Indy Mealer, LP Hess want invite to AZ Gov Debates

Phoenix, AZ. (ONN) While six Republican candidates for Arizona Governor debated each other on television on Monday, two opposition candidates ramped up their campaign to be included in the coming General Election debates. John Mealer is the Independent Constitutionalist candidate running on the Americans Elect party line. Barry Hess is the Libertarian Party nominee and a second-time candidate for Arizona Governor. And as far as the televised debates are concerned, they want in.

Both the Constitutionalist JL Mealer and the Libertarian Barry Hess are no strangers to hard-fought election campaigns. Hess is a former Libertarian candidate for Arizona Governor and Mealer is a past Constitution Party candidate for President. That’s why they’re not surprised that they’re finding themselves the victims of one of the most common establishment election scams – shutting independents and opposition parties out of the televised debates. That’s also why they’re fiercely fighting back.

ASU, PBS, JP Morgan, Chamber of Commerce

The above four entities – Arizona State University, Public Broadcasting System, JP Morgan Chase, and the Greater Phoenix Chamber of Commerce – are probably four government-connected entities the voters of Arizona don’t want to trust their system of democracy to. But those are the four that will be bringing the state the first televised Gubernatorial Election debate of the 2014 General Election. Candidate JL Mealer has some harsh words for them.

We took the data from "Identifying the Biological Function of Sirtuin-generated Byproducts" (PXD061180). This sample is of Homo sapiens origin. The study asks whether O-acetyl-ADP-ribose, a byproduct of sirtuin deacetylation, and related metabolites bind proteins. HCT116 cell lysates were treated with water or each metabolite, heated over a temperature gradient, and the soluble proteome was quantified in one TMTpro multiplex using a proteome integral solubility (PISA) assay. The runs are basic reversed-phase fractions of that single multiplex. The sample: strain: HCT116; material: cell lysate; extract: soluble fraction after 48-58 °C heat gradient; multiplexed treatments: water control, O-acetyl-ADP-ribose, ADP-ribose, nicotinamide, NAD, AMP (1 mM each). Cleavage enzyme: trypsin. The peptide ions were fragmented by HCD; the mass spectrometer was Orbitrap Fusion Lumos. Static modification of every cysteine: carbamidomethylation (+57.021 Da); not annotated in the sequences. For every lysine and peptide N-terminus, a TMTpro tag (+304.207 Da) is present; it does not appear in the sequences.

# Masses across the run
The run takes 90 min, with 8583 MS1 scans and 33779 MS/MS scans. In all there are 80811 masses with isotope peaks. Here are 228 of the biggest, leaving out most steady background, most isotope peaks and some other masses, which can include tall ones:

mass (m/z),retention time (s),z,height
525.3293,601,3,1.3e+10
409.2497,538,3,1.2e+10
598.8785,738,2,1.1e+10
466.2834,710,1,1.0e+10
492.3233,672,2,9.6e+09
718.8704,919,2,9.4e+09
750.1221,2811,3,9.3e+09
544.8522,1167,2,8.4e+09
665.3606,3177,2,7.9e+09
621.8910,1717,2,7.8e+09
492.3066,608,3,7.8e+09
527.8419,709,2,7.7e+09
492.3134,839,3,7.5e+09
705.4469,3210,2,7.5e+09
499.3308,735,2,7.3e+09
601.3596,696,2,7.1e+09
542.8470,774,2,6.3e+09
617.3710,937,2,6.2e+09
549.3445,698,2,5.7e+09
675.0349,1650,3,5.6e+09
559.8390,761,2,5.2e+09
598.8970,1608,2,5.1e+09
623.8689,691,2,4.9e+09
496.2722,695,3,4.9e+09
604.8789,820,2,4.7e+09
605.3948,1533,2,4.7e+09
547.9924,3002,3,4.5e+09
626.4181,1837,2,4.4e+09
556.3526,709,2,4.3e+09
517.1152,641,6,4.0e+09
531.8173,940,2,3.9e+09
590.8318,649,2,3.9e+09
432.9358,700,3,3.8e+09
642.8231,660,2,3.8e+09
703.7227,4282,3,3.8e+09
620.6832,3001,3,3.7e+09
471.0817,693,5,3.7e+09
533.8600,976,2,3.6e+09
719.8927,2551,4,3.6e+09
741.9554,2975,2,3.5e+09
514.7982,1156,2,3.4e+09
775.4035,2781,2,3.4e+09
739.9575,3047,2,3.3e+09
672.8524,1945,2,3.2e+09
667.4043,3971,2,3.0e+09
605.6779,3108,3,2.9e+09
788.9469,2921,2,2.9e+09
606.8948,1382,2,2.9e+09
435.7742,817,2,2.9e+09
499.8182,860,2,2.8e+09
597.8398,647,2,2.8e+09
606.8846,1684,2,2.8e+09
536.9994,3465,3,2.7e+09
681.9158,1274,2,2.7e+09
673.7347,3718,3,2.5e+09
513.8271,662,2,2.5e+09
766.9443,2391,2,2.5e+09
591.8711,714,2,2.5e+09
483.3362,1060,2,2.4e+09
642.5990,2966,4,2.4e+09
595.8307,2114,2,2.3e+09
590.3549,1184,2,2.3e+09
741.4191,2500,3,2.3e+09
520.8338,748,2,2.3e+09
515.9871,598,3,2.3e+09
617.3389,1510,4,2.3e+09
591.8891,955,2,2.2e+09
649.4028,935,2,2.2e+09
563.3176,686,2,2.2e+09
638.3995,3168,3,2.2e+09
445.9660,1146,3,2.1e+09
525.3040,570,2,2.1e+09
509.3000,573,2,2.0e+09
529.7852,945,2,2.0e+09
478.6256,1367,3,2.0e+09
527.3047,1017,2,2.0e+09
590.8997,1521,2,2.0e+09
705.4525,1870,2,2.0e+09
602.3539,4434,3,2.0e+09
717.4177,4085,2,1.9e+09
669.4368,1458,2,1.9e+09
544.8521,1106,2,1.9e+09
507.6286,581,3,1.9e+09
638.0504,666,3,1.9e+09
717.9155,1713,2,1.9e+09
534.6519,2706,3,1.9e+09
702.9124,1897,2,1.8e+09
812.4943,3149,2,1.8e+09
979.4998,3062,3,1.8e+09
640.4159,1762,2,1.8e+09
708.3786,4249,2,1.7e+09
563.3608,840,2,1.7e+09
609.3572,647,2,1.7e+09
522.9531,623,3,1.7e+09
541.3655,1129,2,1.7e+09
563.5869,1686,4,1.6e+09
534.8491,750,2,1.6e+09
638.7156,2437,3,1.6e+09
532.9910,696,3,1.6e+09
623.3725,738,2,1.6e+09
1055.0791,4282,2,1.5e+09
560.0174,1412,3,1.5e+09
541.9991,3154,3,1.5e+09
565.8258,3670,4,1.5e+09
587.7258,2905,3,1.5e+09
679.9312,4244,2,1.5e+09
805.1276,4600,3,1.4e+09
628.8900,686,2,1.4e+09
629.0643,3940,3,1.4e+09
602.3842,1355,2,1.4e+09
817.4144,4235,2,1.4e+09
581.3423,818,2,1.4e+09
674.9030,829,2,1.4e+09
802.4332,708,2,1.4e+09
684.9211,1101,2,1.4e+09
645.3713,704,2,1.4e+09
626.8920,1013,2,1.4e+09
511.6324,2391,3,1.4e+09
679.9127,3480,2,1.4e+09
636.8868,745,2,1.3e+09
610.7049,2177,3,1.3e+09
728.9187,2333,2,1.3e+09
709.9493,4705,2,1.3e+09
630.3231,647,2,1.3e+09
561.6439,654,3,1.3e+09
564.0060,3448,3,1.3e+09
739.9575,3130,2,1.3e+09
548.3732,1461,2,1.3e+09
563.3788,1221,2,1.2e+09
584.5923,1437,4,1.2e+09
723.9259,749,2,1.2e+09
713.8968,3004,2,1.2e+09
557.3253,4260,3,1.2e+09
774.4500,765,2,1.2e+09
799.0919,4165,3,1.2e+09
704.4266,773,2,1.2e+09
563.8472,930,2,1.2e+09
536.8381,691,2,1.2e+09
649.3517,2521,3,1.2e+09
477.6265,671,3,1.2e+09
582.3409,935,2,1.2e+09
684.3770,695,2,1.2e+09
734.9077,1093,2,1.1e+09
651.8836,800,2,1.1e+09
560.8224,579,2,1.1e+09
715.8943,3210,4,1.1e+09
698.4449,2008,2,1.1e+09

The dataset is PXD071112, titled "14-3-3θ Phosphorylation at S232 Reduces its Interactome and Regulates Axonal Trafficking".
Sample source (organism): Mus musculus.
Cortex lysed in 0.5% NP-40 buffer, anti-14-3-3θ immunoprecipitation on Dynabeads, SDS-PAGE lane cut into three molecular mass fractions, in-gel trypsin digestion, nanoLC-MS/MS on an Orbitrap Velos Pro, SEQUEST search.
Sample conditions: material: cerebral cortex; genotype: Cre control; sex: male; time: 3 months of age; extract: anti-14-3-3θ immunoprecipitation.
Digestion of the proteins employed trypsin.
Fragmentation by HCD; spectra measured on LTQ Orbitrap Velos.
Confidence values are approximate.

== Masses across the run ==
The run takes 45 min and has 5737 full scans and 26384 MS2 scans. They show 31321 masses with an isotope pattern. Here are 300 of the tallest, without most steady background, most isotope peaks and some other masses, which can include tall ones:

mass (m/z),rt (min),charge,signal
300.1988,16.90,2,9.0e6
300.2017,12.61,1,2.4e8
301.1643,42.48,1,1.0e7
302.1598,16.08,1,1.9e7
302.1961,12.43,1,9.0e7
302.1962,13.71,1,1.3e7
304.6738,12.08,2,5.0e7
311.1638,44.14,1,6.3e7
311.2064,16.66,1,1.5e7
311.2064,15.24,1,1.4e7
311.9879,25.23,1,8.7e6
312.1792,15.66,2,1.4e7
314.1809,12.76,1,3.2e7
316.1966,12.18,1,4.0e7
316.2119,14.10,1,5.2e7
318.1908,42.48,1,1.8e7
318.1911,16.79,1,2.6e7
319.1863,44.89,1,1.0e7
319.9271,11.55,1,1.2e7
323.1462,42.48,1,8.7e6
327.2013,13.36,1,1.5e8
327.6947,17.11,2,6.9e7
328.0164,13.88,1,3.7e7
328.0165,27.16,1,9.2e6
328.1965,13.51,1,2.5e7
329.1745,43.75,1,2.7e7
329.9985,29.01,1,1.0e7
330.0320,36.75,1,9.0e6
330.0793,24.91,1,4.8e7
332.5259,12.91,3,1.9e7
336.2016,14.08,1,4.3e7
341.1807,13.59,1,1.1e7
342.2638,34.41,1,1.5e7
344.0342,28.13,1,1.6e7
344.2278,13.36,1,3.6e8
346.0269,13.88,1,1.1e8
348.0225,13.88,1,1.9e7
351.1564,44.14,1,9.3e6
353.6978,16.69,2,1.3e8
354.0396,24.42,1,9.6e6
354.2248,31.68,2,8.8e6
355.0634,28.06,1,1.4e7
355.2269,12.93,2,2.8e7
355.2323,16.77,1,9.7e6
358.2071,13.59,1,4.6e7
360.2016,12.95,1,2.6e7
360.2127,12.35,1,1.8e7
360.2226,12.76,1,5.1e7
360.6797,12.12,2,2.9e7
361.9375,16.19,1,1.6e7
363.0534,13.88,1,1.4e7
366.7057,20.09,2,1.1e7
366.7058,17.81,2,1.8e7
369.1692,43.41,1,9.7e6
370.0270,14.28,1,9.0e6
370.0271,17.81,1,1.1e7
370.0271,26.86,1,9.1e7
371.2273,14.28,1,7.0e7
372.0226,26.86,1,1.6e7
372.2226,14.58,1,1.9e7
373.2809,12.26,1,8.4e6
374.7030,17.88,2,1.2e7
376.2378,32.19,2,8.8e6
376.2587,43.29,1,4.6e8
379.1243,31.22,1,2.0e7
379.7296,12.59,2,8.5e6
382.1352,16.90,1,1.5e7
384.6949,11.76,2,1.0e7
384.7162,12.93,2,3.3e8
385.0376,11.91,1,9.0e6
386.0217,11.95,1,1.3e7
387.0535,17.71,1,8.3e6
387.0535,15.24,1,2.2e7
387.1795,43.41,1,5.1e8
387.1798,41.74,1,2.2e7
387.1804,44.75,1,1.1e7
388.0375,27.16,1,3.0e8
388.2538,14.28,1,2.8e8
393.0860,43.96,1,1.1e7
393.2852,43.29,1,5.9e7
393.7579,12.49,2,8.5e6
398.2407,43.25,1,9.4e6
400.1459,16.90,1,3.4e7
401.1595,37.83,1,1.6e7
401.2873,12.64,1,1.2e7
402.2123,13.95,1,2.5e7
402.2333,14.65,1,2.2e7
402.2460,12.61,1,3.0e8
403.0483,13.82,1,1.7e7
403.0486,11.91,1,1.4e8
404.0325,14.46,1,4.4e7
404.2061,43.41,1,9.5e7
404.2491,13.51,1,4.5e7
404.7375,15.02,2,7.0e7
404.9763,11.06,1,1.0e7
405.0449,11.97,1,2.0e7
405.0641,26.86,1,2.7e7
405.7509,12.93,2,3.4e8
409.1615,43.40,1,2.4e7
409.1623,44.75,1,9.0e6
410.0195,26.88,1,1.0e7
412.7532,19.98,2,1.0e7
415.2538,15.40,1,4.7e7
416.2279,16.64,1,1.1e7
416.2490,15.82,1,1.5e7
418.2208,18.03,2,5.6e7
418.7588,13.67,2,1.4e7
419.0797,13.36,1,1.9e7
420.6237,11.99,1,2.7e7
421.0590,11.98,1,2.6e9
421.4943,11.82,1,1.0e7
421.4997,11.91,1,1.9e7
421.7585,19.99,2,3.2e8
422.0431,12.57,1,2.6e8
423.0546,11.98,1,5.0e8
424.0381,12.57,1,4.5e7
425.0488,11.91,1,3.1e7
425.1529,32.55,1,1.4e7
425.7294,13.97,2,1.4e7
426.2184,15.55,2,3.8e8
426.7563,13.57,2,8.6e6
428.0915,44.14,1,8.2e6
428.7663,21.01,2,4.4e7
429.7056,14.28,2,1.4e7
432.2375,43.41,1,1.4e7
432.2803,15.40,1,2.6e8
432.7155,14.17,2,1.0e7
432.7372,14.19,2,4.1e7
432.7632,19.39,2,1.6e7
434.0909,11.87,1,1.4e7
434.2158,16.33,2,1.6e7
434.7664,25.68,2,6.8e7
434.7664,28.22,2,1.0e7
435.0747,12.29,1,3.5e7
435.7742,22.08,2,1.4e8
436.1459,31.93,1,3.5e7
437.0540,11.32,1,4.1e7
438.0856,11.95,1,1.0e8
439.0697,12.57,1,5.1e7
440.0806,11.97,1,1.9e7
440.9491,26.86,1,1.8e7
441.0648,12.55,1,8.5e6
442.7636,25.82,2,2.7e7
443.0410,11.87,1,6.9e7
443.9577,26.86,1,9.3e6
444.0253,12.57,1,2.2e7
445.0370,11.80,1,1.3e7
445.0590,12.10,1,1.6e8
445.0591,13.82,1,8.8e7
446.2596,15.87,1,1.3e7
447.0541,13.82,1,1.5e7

In an open letter sent to PBS, Independent Constitutionalist candidate John L Mealer makes his case to be included in the make-or-break debates. He points out the co-organizers’ non-profit statuses and their dependence on millions of dollars in taxpayer funding. Mealer says he will file every civil and criminal complaint available to him if he is excluded. And if that doesn’t work, he has some even more creative ideas.

“I plan to chain myself to your building and/or your home office until you do what is right, Mr. Todd Sader, CEO/President GPCC,” Mealer wrote to the Phoenix Chamber of Commerce CEO, “I expect to have over 2,000-plus people of all walks of life with me, not to mention Barry Hess’ Libertarians. I will call for all other candidates from every race in the state to stand with me. Are you beginning to comprehend the magnitude of your complicity with the party-politics shut-out?”

Debate criteria

In his official letters to the Phoenix Chamber of Commerce and PBS, JL Mealer sums up his complaints and explains that the sponsors’ published criteria for candidate participation in the debates is literally criminal. One of the many needed requirements to participate in the televised debates is that candidates raise at least $376,808 by August 22, 2014. Many readers feel that is nothing more than an illegal ‘poll tax’. But Mealer points out that it violates Arizona’s Clean Elections law.